Perhaps the record companies are saving up for a Christmas splurge, but whatever the reason there have been few of their products worth playing more than halfway through within the past few weeks. None of the smaller companies specializing in jazz records--Blue Note, Commodore, and Signature--have produced anything this fall. The larger companies turn out their usual quota of bagatelles and trivia every week, but only here and there does a pearl of price appear, a record which can be listened to more than once with unabated enjoyment.
In this quest for a brief three minutes of entertainment, there are fortunately a few names which rarely disappoint. Everyone raves about Duke Ellington, and his bandwagon is one on which I have long been riding. Duke has abandoned the overwrought orchestrations he was writing a few years ago, and has reverted to arrangements more in the jazz idiom, with wider opportunities for his soloists. Last week he turned out Five O'clock Drag and Clementine, two original riff numbers arranged in the Ellington tradition of unexpected effects and frequent dissonance's, particularly in the brass section. Clementine is not the "Oh My Darling" ditty, but just another Ellington vehicle by his arranger, Billy Strayhorn. On both sides Ben Webster and Rex Stewart are presented with several grooves of wax, which they use to excellent advantage. On Clementine Rex blows a fine solo, exploiting the valves on his trumpet in the style he set in his Boy Meets Horn exhibition of a few years ago.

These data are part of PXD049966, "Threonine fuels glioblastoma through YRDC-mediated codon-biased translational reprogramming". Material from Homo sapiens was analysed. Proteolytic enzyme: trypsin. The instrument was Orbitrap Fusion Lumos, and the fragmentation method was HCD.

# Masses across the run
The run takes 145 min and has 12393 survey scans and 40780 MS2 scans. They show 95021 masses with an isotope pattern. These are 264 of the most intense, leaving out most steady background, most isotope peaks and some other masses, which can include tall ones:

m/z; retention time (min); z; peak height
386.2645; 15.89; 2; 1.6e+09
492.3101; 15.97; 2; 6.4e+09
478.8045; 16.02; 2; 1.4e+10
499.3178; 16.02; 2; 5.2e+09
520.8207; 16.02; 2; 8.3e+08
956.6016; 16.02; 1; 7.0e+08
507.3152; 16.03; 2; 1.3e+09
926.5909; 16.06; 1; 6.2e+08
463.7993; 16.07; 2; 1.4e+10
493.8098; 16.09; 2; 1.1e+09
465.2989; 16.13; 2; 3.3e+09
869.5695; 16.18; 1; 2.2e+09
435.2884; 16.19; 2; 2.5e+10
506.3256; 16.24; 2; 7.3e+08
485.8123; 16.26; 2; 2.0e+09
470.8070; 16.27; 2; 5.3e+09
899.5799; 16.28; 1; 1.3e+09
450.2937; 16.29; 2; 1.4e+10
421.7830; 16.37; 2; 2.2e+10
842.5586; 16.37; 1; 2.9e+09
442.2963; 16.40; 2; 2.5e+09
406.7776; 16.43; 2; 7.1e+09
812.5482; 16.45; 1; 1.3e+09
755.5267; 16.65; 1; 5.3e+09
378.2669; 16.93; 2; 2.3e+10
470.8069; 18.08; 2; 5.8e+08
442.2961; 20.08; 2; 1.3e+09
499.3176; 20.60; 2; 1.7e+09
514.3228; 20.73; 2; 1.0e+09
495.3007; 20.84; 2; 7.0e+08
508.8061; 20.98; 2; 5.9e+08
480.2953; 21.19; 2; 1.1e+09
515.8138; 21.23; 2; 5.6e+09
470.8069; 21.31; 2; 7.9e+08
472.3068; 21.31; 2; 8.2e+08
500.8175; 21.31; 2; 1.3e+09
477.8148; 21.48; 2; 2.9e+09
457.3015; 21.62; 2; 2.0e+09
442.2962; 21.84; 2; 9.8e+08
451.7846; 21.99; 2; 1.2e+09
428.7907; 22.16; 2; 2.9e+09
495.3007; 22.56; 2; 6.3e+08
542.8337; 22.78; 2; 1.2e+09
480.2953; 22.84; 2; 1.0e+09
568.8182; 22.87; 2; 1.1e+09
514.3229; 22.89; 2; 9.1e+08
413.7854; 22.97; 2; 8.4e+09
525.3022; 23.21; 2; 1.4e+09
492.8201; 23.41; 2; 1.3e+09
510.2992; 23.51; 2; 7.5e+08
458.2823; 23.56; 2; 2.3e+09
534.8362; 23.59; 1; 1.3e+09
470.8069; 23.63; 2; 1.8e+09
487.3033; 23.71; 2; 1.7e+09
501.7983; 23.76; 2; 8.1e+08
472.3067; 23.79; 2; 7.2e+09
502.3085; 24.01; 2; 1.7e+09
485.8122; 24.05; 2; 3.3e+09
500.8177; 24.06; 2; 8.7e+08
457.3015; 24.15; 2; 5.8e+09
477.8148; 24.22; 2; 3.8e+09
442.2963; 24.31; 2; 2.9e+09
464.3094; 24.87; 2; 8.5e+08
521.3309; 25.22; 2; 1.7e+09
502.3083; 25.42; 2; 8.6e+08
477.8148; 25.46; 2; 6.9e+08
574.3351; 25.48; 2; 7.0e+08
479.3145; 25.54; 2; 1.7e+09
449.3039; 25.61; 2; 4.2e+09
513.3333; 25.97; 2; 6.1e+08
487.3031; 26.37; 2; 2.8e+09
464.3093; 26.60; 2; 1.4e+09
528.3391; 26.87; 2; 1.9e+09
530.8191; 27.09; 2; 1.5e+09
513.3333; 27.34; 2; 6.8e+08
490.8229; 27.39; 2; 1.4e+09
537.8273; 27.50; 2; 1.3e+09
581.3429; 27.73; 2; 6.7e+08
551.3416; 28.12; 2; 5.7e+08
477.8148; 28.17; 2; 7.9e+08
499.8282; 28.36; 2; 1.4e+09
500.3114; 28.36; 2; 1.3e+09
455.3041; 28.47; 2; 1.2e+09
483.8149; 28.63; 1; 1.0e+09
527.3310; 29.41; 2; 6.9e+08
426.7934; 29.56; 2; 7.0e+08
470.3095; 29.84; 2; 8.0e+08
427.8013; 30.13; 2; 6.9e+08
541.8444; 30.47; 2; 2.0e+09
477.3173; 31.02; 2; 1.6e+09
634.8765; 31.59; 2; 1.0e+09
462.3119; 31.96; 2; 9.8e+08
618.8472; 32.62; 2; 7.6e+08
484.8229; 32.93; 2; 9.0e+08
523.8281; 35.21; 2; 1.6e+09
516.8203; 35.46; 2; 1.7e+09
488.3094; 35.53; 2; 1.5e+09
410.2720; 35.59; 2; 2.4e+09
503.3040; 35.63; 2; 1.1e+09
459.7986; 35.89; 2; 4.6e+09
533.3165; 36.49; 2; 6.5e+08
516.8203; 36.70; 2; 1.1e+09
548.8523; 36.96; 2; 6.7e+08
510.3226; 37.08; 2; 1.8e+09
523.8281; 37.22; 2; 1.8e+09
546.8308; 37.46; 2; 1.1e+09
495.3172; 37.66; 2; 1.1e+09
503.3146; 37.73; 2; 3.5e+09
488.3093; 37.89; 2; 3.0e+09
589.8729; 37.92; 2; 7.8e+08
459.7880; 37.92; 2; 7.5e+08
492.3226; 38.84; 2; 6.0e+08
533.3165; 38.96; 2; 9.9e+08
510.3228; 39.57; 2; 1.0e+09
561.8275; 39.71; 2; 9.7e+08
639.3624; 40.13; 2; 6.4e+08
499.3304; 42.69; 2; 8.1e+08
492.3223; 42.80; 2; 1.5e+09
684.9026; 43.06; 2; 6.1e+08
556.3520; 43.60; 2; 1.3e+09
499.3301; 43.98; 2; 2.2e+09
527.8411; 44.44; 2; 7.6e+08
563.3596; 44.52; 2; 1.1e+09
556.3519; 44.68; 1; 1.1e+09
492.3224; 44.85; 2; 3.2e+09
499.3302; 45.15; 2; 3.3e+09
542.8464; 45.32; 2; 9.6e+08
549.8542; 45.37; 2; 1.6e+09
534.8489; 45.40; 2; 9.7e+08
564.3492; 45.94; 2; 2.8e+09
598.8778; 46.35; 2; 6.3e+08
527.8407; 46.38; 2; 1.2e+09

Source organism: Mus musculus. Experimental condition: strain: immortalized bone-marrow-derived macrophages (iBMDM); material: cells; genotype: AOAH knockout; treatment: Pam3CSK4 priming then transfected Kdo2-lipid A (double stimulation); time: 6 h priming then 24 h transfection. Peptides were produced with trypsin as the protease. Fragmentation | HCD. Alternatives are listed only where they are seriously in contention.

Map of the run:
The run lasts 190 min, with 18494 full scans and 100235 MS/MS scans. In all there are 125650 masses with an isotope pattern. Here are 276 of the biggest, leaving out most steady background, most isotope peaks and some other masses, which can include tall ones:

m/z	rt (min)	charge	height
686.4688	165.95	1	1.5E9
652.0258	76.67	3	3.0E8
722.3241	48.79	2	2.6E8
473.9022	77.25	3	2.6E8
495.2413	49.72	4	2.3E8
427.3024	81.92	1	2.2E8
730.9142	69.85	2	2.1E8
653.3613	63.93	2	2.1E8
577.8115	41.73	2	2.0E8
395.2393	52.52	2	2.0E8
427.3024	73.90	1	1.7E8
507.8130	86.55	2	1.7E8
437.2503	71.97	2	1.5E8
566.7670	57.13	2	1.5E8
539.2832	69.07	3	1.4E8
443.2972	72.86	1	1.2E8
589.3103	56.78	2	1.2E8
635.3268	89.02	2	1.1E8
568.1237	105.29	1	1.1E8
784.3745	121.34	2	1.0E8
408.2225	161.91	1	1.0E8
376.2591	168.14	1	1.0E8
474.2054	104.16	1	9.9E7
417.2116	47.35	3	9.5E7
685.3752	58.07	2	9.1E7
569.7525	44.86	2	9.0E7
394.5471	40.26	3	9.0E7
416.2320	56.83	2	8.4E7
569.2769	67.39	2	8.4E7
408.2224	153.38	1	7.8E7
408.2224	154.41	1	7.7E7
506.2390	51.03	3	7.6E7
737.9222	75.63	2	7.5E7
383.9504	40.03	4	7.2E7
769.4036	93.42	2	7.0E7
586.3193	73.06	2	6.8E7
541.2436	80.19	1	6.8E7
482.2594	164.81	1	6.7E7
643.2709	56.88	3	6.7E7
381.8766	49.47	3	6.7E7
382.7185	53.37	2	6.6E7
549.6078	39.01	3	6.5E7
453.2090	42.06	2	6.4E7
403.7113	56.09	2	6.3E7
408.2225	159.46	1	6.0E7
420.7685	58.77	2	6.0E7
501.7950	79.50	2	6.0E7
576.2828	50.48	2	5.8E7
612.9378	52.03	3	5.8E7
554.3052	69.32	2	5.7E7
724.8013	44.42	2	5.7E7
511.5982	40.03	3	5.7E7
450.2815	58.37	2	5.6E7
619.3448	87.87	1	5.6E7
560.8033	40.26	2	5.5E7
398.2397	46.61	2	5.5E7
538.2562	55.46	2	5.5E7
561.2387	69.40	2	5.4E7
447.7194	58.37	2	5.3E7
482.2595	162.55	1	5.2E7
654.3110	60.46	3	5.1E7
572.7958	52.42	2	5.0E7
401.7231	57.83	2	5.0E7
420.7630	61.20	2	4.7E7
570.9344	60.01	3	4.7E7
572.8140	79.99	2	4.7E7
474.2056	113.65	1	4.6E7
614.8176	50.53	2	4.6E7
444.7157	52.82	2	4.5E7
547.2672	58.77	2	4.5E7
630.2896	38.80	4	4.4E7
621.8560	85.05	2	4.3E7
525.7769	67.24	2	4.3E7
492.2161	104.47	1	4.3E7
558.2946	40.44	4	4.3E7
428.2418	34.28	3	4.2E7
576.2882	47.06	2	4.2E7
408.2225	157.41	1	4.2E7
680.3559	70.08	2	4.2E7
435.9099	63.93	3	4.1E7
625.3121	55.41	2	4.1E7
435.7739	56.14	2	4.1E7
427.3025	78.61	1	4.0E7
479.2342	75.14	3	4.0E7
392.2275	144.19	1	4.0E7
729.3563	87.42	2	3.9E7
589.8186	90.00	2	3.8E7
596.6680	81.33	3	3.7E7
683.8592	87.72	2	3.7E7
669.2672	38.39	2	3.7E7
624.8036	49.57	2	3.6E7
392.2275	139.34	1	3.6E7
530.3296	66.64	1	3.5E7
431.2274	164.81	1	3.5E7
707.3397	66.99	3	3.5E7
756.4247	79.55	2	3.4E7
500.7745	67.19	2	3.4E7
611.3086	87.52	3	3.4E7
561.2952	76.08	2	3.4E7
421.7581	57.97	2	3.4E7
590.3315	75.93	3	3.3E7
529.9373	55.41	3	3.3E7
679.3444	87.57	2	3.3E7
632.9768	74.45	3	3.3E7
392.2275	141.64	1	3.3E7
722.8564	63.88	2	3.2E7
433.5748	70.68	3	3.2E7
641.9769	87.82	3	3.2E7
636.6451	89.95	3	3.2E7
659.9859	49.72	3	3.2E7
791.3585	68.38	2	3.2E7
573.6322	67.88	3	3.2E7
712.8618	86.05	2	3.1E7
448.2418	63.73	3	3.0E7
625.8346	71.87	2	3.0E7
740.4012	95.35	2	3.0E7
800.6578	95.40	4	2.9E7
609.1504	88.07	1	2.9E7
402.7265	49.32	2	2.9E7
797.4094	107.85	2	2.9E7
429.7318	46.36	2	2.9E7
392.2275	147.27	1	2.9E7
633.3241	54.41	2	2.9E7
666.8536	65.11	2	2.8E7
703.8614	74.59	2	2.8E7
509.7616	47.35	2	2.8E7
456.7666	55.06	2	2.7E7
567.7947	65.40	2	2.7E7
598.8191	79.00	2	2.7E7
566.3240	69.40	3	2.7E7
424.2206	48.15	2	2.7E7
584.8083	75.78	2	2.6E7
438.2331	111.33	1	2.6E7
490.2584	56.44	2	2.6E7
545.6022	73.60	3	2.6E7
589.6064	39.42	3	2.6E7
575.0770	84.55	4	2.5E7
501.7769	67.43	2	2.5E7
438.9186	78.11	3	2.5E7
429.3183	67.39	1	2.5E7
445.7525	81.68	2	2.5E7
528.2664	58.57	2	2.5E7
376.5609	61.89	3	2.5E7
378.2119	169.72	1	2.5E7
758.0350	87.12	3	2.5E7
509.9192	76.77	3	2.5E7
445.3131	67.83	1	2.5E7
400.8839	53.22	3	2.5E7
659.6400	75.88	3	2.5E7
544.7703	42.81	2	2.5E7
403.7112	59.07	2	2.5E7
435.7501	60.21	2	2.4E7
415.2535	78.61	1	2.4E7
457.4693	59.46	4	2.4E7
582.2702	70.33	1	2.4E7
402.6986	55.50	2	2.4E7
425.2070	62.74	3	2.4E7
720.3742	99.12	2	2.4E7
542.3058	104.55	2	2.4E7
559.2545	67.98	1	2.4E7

But Ben Webster is the man to watch in Ellington's band from now on. With Chu Berry dead in a motor accident some weeks ago and Coleman Hawkins playing with only infrequent imagination, Ben has little competition among his follow exponents of the tenor saxophone, and Duke is giving him ample leeway. On these two records he plays rich, flowing solos in a smooth, generally conjunct melodic line, supported chiefly by a well recorded rhythm section. There are no limits to Ellington's opportunities for solo improvisation in his band. I notice that the Duke has another record out today, and where last week he let Rex and Ben Webster loose, so today it may be Bigard's clarinet, Hodges' alto, or any of three trombones, which gets a chance to dazzle. And since Ellington is generally conceded to be at least a decade ahead of everyone, except perhaps his imitators, that record will be worth hearing--more than once.